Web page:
Coaches are often defined by wins and losses, but a Bloomington man who became a head coach in the most unlikely of ways at age 21 already has a significant victory to his name.
Jake Wegner has defeated cancer. Twice.
Wegner was a senior at Normal Community High School in February 2015, a few months ahead of graduation and a bright career in college when he was planning to continue his baseball career. Then his life changed forever.
“I just wasn’t feeling right one day and stayed home from school for a few days,” Wegner said. Doctors at Children’s Hospital of Illinois in Peoria determined he had a 10-pound tumor in his stomach.
“I was a little more calm than my parents for sure,” Wegner said. “It’s very hard for a parent to hear (your child has cancer). I was just staying calm and in the moment.
“The only thing that was running through my mind was, ‘Oh man, now I am going to miss school and the baseball season.' That’s really what I was thinking about, which in the scheme of things wasn’t the biggest thing to miss out on.”
Parents Matt and Lisa Wegner said Jake’s recollection of receiving the diagnosis was accurate.
“Jake made the process very, very easy, as he expressed his faith in God and his love for his family and his faith in his doctors and was just very positive,” Matt Wegner said.
Jake went through months of cancer treatments first in the winter of 2015 during his senior year of high school, then again in early 2016 after a relapse, which doctors determined was Stage Four neuroblastoma.
He had to drop out of school at Central College in Pella, Iowa, because the treatments were so intense. He lost close to 30 pounds twice and has nearly gained it all back. Doctors ruled him cancer free in May 2017.
Lisa Wegner said Jake never gave up hope during his lengthy and strenuous cancer treatments that we would one day play baseball again.
“His body is still repairing from all the treatments, but even if it’s a couple years from now he gets to play that would be great,” she said. “We know there’s the possibility that he might not ever play again, but I think he’s OK with that.
Jake conceals braces on his knees because he doesn't want to people to see his disability but said there's no timetable for when his legs will be able to regain strength. Still, he has kept his baseball future in the back of his mind during this entire ordeal.
“It’s just a game in reality, so it’s not the most important thing in life, but I am a competitor and that’s one of the reasons I do fight every day to keep improving my health,” Wegner said. “I do want to come back and the comeback is going to be so great.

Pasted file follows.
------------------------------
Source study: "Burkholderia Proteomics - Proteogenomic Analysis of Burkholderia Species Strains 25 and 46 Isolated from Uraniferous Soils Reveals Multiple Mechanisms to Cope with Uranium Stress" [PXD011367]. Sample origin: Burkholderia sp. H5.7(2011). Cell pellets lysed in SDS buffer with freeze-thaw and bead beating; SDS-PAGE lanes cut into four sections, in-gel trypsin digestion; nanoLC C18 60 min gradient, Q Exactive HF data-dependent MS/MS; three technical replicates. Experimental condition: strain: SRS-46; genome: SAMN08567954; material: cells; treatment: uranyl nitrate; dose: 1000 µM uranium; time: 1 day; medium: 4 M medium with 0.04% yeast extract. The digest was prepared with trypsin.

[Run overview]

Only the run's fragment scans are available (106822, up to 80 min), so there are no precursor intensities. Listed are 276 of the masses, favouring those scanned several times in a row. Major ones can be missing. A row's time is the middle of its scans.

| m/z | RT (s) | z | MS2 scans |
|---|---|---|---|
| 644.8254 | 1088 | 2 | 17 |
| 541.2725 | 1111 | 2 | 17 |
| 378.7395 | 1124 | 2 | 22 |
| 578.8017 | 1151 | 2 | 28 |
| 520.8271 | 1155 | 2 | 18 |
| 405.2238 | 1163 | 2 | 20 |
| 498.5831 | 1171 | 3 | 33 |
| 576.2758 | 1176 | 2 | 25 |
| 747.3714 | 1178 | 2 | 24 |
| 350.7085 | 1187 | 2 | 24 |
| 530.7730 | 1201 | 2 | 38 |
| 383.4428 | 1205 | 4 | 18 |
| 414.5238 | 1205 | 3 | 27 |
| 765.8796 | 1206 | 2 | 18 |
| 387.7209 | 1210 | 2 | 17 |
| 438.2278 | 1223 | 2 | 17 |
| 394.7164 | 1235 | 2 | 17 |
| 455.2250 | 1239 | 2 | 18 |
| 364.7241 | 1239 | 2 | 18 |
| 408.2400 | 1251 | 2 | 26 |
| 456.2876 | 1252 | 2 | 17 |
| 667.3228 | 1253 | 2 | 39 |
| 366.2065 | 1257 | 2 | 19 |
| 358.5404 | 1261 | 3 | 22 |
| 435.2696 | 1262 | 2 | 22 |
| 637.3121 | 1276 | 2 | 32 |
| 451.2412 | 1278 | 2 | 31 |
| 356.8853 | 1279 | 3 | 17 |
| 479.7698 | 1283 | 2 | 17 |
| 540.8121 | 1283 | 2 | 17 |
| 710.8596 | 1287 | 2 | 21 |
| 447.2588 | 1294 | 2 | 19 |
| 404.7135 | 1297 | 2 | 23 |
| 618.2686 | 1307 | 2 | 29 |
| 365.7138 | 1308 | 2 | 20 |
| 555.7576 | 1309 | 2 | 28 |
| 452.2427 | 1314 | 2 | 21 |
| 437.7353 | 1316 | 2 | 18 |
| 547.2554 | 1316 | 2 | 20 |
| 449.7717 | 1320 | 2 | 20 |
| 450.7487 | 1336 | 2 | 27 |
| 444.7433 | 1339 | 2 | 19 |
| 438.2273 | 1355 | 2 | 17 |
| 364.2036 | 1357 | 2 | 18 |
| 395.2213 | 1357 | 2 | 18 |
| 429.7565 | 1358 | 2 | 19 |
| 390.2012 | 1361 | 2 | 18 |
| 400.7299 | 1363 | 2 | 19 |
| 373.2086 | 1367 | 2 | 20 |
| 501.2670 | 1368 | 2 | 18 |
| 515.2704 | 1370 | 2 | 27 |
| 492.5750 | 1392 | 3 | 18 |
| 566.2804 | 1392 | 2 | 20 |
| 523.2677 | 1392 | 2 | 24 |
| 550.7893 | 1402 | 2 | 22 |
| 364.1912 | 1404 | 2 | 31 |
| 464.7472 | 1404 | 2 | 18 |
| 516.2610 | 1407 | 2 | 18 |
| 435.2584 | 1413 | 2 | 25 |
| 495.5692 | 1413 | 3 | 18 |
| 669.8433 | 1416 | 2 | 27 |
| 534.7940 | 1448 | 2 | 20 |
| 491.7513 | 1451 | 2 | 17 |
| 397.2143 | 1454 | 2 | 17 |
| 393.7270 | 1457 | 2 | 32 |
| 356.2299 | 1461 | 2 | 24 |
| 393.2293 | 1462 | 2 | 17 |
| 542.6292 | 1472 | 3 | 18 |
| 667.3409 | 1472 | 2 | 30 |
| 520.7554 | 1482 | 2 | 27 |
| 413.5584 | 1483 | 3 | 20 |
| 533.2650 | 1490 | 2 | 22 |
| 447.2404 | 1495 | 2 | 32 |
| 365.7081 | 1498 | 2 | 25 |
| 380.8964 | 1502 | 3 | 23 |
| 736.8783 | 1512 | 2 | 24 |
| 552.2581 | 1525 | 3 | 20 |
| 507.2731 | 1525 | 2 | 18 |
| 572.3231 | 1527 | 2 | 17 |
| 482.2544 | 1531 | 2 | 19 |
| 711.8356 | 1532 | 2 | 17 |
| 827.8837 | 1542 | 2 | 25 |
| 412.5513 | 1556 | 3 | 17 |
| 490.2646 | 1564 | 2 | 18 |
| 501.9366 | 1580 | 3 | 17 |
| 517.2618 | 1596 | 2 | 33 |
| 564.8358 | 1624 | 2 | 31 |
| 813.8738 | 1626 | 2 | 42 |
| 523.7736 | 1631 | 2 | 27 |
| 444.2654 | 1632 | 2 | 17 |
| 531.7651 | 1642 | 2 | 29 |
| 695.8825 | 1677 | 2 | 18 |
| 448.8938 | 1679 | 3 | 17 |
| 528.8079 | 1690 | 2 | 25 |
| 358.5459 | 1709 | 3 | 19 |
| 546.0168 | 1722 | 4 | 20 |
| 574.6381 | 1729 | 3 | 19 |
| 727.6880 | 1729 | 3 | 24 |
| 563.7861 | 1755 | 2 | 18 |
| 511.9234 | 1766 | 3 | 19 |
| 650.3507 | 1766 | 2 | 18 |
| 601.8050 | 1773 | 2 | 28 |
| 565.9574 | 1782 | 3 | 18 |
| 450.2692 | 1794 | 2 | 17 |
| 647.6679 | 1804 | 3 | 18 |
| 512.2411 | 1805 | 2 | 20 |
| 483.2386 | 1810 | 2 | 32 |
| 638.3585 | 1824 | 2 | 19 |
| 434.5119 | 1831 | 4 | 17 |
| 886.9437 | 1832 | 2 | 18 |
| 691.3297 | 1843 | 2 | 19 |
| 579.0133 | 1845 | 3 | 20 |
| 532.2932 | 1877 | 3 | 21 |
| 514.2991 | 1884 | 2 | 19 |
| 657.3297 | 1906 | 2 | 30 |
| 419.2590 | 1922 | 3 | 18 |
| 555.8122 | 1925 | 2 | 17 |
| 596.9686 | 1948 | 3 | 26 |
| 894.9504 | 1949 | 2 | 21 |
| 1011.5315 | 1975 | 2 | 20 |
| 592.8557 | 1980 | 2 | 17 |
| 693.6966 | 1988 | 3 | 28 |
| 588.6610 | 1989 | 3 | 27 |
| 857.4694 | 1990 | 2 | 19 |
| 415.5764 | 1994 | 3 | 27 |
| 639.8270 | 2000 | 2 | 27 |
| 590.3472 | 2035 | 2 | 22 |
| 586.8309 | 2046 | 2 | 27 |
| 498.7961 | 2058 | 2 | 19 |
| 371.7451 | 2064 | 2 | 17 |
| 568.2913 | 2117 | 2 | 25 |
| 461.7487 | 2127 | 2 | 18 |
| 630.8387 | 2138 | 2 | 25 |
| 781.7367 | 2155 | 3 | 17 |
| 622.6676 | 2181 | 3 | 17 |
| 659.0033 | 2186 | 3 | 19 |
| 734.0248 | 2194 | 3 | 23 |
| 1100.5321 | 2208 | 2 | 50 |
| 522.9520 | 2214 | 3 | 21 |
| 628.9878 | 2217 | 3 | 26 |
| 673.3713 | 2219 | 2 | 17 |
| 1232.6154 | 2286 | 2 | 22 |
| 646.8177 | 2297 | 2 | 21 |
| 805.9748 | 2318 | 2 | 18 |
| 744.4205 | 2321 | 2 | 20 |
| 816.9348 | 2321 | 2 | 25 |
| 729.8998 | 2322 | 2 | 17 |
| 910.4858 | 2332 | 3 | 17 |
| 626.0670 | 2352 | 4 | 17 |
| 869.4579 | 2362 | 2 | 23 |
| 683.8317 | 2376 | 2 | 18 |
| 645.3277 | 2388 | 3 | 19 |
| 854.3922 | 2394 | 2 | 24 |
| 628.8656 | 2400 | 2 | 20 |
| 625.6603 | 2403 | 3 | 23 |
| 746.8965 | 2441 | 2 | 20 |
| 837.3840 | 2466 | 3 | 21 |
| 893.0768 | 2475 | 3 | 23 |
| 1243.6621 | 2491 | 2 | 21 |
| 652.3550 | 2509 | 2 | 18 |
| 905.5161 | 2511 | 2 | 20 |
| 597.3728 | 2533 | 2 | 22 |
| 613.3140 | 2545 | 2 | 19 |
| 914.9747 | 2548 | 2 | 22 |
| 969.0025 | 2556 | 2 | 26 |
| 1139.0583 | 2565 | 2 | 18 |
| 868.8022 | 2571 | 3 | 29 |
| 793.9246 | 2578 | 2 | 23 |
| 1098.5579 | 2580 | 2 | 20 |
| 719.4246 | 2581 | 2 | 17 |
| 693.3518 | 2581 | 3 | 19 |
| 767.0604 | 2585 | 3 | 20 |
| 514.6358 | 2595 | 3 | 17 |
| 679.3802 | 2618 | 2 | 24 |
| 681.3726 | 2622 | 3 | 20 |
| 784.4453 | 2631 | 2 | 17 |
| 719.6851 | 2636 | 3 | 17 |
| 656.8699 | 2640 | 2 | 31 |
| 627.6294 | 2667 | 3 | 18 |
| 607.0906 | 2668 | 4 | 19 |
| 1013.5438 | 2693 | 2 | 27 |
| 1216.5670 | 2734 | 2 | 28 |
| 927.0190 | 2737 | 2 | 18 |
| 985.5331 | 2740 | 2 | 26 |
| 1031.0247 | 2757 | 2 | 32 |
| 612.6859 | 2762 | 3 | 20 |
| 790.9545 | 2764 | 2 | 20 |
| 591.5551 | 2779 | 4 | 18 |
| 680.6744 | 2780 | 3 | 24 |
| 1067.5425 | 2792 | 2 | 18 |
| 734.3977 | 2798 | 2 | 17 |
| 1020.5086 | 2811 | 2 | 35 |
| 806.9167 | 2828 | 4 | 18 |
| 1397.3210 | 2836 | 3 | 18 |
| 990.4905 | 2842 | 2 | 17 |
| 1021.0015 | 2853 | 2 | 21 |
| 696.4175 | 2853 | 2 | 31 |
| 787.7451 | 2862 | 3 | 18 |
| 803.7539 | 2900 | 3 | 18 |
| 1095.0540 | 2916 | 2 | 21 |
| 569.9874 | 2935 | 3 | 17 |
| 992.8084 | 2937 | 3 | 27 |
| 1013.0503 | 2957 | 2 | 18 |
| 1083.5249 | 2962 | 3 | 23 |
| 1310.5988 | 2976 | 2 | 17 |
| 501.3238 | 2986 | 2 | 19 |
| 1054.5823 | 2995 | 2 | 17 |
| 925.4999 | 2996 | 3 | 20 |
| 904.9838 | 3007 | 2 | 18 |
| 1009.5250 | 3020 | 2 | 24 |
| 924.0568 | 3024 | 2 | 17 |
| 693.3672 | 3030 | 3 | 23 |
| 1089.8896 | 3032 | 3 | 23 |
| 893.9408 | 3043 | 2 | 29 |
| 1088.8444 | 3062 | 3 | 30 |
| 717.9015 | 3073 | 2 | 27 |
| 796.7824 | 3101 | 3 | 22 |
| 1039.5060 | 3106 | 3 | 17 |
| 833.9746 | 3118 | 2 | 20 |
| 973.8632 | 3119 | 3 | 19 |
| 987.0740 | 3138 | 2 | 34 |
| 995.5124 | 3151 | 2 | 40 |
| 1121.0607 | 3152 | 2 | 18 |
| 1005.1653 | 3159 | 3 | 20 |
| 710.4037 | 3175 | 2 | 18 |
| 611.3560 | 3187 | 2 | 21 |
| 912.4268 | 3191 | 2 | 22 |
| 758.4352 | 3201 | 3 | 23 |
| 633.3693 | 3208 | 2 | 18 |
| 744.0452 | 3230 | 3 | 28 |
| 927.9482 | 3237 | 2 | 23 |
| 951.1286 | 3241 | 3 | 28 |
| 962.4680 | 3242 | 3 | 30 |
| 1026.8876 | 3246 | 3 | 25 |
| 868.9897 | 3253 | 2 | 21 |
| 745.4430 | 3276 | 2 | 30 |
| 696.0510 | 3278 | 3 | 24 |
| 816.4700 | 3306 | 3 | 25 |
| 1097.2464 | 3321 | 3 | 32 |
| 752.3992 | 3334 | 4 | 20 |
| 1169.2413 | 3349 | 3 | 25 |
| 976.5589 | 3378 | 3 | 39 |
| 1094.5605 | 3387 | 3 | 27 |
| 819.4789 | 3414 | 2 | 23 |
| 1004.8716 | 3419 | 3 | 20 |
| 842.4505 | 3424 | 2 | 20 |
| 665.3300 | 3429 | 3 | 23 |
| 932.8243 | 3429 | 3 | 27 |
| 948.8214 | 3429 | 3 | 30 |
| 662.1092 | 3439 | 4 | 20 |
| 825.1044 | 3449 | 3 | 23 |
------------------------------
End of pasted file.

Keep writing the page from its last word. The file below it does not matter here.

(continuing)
“I hope this doesn’t sound selfish but it’s going to be a great story, when I finally can step back on that field and play again. But since at the moment I can’t play obviously, coaching this summer and being close to the game is important.
Becoming Coach Wegner
As fate would have it, Jake got an unexpected call from a coach he had known since he was 9 years old.
Mike Brown is general manager of the Bloomington Bobcats, which play in the Midwest Collegiate League, a wooden bat summer league of college-age players. Brown called and offered the 21-year-old the head coaching job.
“If you didn’t know Jake I could see where it could look like a leap of faith, but knowing him, knowing what a strong kid he is, what a strong will he has … his tremendous baseball knowledge, his love of the game,” Brown said. “For me it was the perfect fit. It just took a little talking him into it.”
Despite his age—Wegner is as young as most of the players he coaches—and his often calm demeanor, he instantly earned the respect of his players, including Garrett Shea, a junior at Illinois Wesleyan University.
“It was a little shocking at first, then I remembered Wegner’s story, and it clicked how it was, it was really compelling and inspiration that he’s been out here doing this,” Shea said. “He’s been a really good coach.”
Billy Mote played against Wegner as far back as the seventh grade and later in high school at University High in Normal.
"It’s a different perspective for him, but I was beyond excited to be a part of it,” Mote said. “He’s the strong guy I know and he’s brought that to the team.”
Wegner has also been helping the coaching staff at Central College with hopes that he will be able to play again.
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